When we cross state lines it’s exciting, it feels oddly personal; you watch your natural surroundings transform before you and it’s as if the world is evolving beneath your toes. Entering Pennsylvania felt like we had entered a national forest, and the roads weaved throughout the trees as if they had been paved by the sunlight shining through the canopy. Little Pine is a small state park just outside of Cherry Springs, our original campground known for its stargazing, so we assumed the stars in Little Pine would be on a similar level. In actuality our shining moon was so full it assumed control of the sky in a matter of mere moments, there were no stars. It was spectacular. The stars, I think we knew all along, were not what we were searching for; isolation, solitude, complete submersion, the howl of the wild.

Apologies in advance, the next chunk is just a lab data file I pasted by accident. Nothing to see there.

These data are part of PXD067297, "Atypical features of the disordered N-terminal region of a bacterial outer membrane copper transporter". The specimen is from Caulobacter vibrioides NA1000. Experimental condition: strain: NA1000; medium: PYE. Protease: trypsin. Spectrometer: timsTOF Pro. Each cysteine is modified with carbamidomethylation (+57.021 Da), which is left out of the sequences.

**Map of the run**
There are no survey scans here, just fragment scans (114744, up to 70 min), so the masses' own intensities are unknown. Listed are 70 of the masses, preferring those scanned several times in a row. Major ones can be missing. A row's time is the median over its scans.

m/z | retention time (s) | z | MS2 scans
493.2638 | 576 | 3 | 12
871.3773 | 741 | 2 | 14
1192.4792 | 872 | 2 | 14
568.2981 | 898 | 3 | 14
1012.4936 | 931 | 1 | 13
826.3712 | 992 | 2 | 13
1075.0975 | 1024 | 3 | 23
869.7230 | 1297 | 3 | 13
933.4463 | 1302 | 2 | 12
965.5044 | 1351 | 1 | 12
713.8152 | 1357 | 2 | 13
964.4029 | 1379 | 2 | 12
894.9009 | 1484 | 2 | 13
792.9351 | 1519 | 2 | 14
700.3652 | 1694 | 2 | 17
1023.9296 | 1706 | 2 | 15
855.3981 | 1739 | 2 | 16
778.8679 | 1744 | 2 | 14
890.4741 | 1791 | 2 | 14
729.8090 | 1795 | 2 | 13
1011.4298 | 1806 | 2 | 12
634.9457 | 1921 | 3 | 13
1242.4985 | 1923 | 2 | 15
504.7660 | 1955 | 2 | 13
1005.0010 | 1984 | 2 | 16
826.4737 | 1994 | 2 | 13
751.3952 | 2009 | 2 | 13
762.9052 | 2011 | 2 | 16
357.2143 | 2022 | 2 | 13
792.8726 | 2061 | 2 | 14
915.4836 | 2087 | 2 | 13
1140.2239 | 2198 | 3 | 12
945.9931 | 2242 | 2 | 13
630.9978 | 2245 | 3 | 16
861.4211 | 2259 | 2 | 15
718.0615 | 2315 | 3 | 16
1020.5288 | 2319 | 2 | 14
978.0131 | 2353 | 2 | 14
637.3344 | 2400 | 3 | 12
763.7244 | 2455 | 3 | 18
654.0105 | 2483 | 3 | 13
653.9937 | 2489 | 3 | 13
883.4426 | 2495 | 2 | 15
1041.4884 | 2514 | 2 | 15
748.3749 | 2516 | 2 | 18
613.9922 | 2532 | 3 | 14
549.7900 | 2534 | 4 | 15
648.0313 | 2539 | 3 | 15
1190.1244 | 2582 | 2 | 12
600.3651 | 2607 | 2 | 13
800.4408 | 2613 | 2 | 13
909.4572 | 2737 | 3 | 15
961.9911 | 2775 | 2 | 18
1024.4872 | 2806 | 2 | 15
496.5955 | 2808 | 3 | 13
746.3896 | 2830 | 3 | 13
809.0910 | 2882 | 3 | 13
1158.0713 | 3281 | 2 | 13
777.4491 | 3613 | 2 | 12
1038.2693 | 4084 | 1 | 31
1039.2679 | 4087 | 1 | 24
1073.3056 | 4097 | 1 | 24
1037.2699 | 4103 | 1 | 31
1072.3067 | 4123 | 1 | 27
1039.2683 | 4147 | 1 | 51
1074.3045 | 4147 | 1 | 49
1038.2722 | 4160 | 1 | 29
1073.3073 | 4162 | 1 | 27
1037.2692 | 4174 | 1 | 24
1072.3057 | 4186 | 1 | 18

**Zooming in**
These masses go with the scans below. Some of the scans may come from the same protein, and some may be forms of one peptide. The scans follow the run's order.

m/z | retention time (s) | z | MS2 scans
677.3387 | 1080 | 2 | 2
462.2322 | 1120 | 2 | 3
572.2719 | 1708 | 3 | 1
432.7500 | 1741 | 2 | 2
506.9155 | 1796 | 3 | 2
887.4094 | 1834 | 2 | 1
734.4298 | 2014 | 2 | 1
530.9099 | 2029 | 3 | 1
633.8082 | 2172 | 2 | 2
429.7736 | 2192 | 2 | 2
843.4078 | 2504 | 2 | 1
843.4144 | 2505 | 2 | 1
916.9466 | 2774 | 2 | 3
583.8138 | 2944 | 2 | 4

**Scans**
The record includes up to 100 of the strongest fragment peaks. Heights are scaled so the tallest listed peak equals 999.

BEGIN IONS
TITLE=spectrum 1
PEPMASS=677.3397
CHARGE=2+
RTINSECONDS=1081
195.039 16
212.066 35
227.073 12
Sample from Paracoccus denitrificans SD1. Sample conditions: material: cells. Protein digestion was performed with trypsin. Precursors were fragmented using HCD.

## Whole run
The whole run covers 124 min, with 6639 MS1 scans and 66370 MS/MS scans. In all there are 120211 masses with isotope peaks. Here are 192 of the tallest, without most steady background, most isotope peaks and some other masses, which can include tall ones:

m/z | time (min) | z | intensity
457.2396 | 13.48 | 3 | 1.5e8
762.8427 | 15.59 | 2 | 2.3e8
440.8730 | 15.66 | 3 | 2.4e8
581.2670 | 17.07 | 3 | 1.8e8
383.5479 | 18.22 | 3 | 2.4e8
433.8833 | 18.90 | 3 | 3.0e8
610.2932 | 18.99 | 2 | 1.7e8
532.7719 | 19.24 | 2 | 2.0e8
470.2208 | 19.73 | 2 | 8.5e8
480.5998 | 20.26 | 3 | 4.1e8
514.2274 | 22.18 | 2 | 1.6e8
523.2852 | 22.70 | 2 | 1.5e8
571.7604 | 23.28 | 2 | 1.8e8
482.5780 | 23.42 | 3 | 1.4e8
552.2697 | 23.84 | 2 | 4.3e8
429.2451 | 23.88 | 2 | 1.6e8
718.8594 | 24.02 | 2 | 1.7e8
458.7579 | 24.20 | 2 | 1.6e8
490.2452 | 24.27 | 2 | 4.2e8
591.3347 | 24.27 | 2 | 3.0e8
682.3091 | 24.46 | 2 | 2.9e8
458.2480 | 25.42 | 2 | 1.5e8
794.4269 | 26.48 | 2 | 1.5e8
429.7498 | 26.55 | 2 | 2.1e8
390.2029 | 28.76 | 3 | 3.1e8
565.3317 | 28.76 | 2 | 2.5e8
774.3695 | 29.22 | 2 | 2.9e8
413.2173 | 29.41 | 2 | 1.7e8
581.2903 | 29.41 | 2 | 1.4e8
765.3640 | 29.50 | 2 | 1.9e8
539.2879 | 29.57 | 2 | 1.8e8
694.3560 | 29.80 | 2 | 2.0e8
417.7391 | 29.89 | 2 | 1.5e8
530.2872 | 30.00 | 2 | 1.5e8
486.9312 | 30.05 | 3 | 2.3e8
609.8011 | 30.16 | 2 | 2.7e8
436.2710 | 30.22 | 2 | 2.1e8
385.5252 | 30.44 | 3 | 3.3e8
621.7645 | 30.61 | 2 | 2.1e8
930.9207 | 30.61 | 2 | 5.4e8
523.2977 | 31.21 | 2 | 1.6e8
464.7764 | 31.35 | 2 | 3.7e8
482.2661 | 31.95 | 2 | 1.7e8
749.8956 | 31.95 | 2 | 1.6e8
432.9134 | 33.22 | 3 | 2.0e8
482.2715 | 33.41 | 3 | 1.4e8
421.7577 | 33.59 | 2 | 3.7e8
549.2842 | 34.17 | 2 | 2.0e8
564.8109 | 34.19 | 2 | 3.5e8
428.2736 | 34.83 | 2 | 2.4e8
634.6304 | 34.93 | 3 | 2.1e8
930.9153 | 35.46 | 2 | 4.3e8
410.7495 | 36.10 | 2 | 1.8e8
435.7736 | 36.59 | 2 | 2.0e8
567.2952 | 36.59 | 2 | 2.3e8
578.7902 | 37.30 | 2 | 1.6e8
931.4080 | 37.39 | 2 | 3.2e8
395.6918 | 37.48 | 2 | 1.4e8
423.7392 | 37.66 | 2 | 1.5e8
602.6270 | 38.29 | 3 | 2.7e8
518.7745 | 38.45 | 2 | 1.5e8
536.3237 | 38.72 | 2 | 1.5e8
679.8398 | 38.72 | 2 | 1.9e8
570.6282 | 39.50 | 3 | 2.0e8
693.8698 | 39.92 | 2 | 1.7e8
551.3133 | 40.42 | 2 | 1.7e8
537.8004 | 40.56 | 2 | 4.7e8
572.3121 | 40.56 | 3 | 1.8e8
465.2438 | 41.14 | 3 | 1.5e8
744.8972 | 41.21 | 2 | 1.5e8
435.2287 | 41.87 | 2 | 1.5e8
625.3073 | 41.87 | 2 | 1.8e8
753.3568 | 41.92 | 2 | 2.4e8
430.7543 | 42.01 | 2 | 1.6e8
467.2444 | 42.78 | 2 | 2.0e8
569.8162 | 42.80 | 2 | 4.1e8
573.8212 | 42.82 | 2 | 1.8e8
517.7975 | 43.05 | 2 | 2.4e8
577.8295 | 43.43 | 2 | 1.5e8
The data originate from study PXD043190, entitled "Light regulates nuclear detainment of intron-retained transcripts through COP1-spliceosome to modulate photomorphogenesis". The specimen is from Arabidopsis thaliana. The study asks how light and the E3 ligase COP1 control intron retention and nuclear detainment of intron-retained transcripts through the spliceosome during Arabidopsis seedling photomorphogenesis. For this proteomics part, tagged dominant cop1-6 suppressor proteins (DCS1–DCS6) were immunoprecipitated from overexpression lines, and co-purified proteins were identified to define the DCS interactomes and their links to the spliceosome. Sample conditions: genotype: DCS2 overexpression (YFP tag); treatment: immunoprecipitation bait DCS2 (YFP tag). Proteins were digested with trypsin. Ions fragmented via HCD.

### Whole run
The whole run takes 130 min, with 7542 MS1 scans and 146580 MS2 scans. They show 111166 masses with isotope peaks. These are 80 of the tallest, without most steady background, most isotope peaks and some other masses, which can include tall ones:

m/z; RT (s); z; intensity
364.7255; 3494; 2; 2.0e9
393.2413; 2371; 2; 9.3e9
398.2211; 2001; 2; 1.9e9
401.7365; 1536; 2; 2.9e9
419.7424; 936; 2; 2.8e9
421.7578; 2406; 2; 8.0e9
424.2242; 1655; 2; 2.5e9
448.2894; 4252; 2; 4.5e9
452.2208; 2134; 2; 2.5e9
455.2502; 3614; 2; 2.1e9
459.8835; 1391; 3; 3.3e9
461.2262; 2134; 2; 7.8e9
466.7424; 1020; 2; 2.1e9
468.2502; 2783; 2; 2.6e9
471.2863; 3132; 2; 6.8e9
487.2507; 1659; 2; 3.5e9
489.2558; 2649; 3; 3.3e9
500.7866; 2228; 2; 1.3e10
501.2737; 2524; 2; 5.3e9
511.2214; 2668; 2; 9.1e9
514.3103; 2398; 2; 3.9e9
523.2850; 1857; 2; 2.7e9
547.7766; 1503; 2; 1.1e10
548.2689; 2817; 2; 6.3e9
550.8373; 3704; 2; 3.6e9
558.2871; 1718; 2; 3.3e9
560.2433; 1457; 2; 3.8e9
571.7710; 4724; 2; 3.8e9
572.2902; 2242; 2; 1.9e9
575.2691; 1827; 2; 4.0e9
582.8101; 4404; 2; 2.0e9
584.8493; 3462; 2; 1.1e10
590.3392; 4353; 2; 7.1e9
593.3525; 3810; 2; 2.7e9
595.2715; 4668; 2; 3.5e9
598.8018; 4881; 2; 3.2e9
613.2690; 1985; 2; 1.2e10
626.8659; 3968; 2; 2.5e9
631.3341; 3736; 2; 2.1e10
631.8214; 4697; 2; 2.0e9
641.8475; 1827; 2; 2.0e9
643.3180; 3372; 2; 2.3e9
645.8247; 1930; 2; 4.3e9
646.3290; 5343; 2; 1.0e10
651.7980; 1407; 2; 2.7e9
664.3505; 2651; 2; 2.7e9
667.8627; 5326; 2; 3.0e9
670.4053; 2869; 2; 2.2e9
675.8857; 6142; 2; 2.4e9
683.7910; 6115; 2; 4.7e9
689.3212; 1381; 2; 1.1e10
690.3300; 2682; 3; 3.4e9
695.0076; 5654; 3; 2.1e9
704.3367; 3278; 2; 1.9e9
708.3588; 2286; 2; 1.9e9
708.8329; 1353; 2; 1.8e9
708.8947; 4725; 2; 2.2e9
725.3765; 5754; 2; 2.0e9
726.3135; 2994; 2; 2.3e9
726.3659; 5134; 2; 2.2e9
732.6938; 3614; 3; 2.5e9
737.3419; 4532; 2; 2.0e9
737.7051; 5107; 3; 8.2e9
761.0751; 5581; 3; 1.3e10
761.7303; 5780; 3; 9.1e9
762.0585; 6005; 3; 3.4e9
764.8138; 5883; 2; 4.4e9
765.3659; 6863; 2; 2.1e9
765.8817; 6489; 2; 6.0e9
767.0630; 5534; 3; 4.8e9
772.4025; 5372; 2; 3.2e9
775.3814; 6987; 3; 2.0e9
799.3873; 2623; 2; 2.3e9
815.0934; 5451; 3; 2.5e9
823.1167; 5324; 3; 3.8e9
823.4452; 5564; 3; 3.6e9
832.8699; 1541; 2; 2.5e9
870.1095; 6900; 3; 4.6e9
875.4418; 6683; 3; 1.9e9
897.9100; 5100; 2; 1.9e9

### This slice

Shining bright, Cleveland is my diamond in the rough. We didn’t see much in Ohio, but Cleveland stuck out like a newly-born thumb. A monumental city, I see it, Cleveland is structurally gorgeous; but magnificent architecture, infrastructure, ample recreation and green space draw an illusive veil. Cleveland was ravaged by COVID-19 and runs rampant with poverty, only to be exacerbated by our historic processes of systemic racism, further intensified by recent acts of police violence.